Monday, March 27, 2023

Movie Monday: Centennial Summer

Movie Monday: Centennial Summer

As most of you know, I adore watching old movies, especially those produced during the 1930s and 1940s. But I was doubly happy when I unearthed the 1946 film Centennial Summer which is set during the 1876 Philadelphia Centennial Exposition – the same setting as my recent release Maeve’s Pledge.

In 1944, MGM had a smash hit Meet Me in St. Louis starring Judy Garland, Margaret O’Brien, and Mary Astor. Adapted from a series of short stories, the movie was a series of seasonal vignettes that take place between the summer of 1903 and the spring of 1904 when the Louisiana Purchase Exposition (1904 World’s Fair) begins. Meet Me in St. Louis was the second-highest-grossing movie of 1944.

Produced by 20th Century Fox, Centennial Summer was based on a 1943 book by Albert E. Idell, a
novelist long forgotten, but a prolific writer of more than forty books. I couldn’t find much about him other than he was born in 1901 and passed away in 1958. The plot is a simple romance: two sisters contend for the affections of a visiting Frenchman who is in Philadelphia to prepare his country’s pavilion for the exposition.

Despite being a musical, the three leads had their singing voices dubbed. Jeanne Crain, one of the sisters, had her first major role in the 1944 Home in Indiana, and the film established her as a “name” in the industry. This led to her being cast in several movies throughout the rest of 1944 and into 1945. Interestingly, she was often cast in musicals with Louanne Hogan providing her singing voice. Linda Darnell was cast as the other sister after coming off the success of Summer Storm, and Hungarian-born Cornel Wilde (birth name: Kornél Lajos Weisz) played the Frenchman. I’d never heard of Wilde despite him being in several dozen films and TV shows. Dorothy Gish and Walter Brennan are the girl’s long-suffering parents.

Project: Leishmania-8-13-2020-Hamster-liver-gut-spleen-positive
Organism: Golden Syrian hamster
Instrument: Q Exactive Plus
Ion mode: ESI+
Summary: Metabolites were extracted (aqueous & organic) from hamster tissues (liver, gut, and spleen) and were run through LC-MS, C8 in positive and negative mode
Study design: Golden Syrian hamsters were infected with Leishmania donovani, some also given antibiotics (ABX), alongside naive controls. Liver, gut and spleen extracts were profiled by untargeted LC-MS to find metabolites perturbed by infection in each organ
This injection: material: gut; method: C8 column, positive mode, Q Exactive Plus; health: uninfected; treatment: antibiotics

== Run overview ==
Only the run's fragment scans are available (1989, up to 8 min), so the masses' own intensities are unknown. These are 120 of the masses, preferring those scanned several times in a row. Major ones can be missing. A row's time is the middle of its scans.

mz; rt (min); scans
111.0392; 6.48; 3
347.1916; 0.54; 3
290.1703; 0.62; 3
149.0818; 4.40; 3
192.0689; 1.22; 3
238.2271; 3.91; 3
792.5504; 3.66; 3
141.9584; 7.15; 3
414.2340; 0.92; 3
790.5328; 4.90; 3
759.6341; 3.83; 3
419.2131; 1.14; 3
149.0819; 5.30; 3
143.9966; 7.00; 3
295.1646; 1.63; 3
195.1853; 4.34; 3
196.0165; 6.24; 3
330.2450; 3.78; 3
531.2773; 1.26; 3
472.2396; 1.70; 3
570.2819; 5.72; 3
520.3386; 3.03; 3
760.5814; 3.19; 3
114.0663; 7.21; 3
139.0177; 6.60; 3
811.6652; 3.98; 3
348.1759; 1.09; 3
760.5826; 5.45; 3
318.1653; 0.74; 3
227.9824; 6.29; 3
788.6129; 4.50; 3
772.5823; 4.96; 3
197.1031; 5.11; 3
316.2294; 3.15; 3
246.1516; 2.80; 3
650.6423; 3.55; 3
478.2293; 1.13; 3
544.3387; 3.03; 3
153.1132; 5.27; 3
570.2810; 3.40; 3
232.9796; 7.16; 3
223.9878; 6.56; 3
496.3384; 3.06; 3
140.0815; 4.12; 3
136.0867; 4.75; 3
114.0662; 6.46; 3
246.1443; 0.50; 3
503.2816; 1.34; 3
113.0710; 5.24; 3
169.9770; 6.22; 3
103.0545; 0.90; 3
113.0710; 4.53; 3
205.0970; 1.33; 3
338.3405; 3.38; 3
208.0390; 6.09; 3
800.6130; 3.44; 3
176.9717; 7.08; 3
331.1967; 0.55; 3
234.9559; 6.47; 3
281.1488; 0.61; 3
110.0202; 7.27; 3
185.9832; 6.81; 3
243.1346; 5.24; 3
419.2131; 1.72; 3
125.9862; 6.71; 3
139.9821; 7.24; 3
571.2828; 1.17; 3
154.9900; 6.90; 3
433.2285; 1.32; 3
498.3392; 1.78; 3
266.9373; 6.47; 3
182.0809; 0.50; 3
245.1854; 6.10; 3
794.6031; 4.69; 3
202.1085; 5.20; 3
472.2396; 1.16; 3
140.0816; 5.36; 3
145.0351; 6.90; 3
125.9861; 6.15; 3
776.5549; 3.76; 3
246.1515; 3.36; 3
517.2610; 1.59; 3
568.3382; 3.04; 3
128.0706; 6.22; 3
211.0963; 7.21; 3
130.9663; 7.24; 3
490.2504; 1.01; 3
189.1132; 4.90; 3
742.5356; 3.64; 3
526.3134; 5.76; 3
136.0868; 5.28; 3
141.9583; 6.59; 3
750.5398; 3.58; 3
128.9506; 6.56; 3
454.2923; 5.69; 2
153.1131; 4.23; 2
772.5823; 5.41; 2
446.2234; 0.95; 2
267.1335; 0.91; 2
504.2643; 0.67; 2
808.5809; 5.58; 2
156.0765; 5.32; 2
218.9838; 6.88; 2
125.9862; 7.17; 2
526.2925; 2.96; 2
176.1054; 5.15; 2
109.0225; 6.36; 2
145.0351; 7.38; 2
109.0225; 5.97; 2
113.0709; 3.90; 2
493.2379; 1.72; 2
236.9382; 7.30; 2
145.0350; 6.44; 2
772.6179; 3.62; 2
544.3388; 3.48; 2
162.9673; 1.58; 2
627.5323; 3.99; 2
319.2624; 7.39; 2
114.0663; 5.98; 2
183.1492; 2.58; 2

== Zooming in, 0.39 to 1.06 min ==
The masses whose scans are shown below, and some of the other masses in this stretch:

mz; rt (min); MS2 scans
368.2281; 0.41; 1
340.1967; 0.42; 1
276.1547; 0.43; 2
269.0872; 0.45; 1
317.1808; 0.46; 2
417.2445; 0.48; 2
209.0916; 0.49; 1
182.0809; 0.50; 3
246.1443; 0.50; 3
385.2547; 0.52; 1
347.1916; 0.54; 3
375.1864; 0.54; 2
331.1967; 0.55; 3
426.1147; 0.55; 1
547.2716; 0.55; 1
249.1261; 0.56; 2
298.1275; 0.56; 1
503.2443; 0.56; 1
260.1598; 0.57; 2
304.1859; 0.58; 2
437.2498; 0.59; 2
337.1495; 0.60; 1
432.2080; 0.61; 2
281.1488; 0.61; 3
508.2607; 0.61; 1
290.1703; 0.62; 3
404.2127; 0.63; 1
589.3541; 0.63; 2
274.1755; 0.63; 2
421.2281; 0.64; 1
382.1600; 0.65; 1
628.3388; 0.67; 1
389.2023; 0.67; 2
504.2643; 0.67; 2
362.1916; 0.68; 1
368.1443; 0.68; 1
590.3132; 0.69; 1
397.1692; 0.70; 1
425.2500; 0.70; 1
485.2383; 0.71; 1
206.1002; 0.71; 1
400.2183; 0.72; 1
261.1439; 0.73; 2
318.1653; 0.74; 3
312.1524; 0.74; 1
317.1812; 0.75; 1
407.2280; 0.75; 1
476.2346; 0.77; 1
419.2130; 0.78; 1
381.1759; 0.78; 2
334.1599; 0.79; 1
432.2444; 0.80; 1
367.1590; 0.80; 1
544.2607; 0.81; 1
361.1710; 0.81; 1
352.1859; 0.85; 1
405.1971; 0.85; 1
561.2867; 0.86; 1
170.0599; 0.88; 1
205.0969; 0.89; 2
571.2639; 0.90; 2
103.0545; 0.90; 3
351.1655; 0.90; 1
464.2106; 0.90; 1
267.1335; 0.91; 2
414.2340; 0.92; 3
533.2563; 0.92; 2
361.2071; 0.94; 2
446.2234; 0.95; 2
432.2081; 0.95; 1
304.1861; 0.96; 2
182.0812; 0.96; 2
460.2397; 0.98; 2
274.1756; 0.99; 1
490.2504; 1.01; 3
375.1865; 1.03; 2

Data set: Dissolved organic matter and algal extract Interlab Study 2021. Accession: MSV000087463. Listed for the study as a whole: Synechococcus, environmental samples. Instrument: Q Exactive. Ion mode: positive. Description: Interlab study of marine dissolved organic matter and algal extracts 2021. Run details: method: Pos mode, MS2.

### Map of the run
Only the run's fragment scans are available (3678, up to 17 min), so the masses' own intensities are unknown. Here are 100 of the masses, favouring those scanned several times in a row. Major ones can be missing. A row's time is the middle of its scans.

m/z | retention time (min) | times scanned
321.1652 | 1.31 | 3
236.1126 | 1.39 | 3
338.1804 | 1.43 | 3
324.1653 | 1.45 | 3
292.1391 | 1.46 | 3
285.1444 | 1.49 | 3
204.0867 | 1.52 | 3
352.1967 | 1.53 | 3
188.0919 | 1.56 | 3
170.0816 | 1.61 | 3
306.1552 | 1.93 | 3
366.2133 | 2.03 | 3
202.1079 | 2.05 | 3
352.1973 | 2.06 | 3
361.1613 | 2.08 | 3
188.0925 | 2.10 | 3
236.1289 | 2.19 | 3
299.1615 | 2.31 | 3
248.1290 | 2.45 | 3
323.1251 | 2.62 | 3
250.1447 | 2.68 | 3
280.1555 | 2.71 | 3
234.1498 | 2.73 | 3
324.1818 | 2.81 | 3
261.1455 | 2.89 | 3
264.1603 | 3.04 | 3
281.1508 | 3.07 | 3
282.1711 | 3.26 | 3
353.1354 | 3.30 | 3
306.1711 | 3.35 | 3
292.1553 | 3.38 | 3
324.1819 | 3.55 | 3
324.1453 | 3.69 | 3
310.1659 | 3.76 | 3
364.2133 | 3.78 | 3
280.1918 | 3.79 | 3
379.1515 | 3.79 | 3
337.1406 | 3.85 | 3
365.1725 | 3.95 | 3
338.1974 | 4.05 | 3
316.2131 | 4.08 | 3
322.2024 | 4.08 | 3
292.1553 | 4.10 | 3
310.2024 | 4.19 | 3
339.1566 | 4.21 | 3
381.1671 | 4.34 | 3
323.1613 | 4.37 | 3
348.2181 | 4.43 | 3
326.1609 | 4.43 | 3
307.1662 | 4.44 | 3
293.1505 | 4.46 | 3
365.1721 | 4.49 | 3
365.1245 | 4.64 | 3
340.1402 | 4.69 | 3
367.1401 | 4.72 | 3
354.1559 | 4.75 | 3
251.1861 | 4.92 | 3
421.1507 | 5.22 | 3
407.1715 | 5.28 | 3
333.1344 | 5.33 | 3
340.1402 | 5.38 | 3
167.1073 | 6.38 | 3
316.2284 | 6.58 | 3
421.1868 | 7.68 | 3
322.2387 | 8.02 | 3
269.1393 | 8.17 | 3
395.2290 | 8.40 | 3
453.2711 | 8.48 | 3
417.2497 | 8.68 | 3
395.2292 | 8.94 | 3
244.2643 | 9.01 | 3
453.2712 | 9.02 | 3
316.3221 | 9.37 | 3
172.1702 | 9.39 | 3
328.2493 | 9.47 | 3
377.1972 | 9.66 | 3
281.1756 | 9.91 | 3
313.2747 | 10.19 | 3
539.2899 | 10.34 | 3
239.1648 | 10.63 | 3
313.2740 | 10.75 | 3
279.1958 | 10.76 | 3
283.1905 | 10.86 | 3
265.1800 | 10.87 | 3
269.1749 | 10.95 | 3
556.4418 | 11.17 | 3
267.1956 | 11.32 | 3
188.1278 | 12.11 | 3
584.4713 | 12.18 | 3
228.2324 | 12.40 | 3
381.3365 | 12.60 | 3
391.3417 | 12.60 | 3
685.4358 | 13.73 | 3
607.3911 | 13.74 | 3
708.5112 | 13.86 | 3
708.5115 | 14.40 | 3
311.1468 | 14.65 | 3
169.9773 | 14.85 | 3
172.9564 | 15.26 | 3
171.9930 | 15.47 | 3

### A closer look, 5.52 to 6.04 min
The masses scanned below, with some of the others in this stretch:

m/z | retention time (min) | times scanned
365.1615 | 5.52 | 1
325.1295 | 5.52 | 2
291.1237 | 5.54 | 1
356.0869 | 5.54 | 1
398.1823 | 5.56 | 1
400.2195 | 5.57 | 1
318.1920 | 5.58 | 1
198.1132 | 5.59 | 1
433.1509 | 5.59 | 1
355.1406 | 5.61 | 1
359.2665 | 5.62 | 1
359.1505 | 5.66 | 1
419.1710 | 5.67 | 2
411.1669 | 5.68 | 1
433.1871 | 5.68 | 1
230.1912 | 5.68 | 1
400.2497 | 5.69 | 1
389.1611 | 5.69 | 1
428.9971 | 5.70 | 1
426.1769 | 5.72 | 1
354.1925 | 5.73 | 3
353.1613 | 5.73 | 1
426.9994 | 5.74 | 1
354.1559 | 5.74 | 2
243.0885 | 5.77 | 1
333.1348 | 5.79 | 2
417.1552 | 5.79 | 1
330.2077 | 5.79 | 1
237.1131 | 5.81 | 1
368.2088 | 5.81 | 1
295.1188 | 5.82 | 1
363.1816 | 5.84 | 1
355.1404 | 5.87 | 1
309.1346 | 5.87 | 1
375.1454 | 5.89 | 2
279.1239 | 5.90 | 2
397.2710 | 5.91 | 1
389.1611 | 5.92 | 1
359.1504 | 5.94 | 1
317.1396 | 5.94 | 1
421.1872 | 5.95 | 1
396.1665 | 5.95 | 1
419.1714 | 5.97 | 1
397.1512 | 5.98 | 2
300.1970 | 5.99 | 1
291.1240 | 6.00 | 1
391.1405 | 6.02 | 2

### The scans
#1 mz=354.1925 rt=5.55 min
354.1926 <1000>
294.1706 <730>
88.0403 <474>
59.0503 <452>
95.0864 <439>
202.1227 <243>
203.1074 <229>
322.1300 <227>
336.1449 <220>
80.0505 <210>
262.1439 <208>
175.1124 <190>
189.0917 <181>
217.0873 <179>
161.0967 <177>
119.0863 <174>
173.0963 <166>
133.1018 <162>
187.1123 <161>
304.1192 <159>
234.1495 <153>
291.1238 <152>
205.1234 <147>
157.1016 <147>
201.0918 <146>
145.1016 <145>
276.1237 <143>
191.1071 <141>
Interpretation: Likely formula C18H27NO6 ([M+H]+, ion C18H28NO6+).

The movie was director Otto Preminger’s first color film and received two Academy Award nominations: Best Original Song for All Through the Day (Jerome Kern and Oscar Hammerstein II) and Best Music, Scoring of a Musical Picture. The movie only earned slightly more than it cost to produce, and fans and critics panned it.

Was it as terrible as some have claimed? You be the judge:


Maeve’s Pledge

Pledges can’t be broken, can they?

Finally out from under her father’s tyrannical thumb, Maeve Wycliffe can live life on her terms. So what if everyone sees her as a spinster to be pitied. She’ll funnel her energies into what matters most: helping the less fortunate and getting women the right to vote. When she’s forced to team up with the local newspaper editor to further the cause, will her pledge to remain single get cropped?

Widower Gus Deighton sees no reason to tempt fate that he can find happiness a second time around. Well past his prime, who would want him anyway? He’ll continue to run his newspaper and cover Philadelphia’s upcoming centennial celebration. But when the local women’s suffrage group agrees that the wealthy, attractive, and very single Maeve Wycliffe act as their liaison, he finds it difficult to remain objective.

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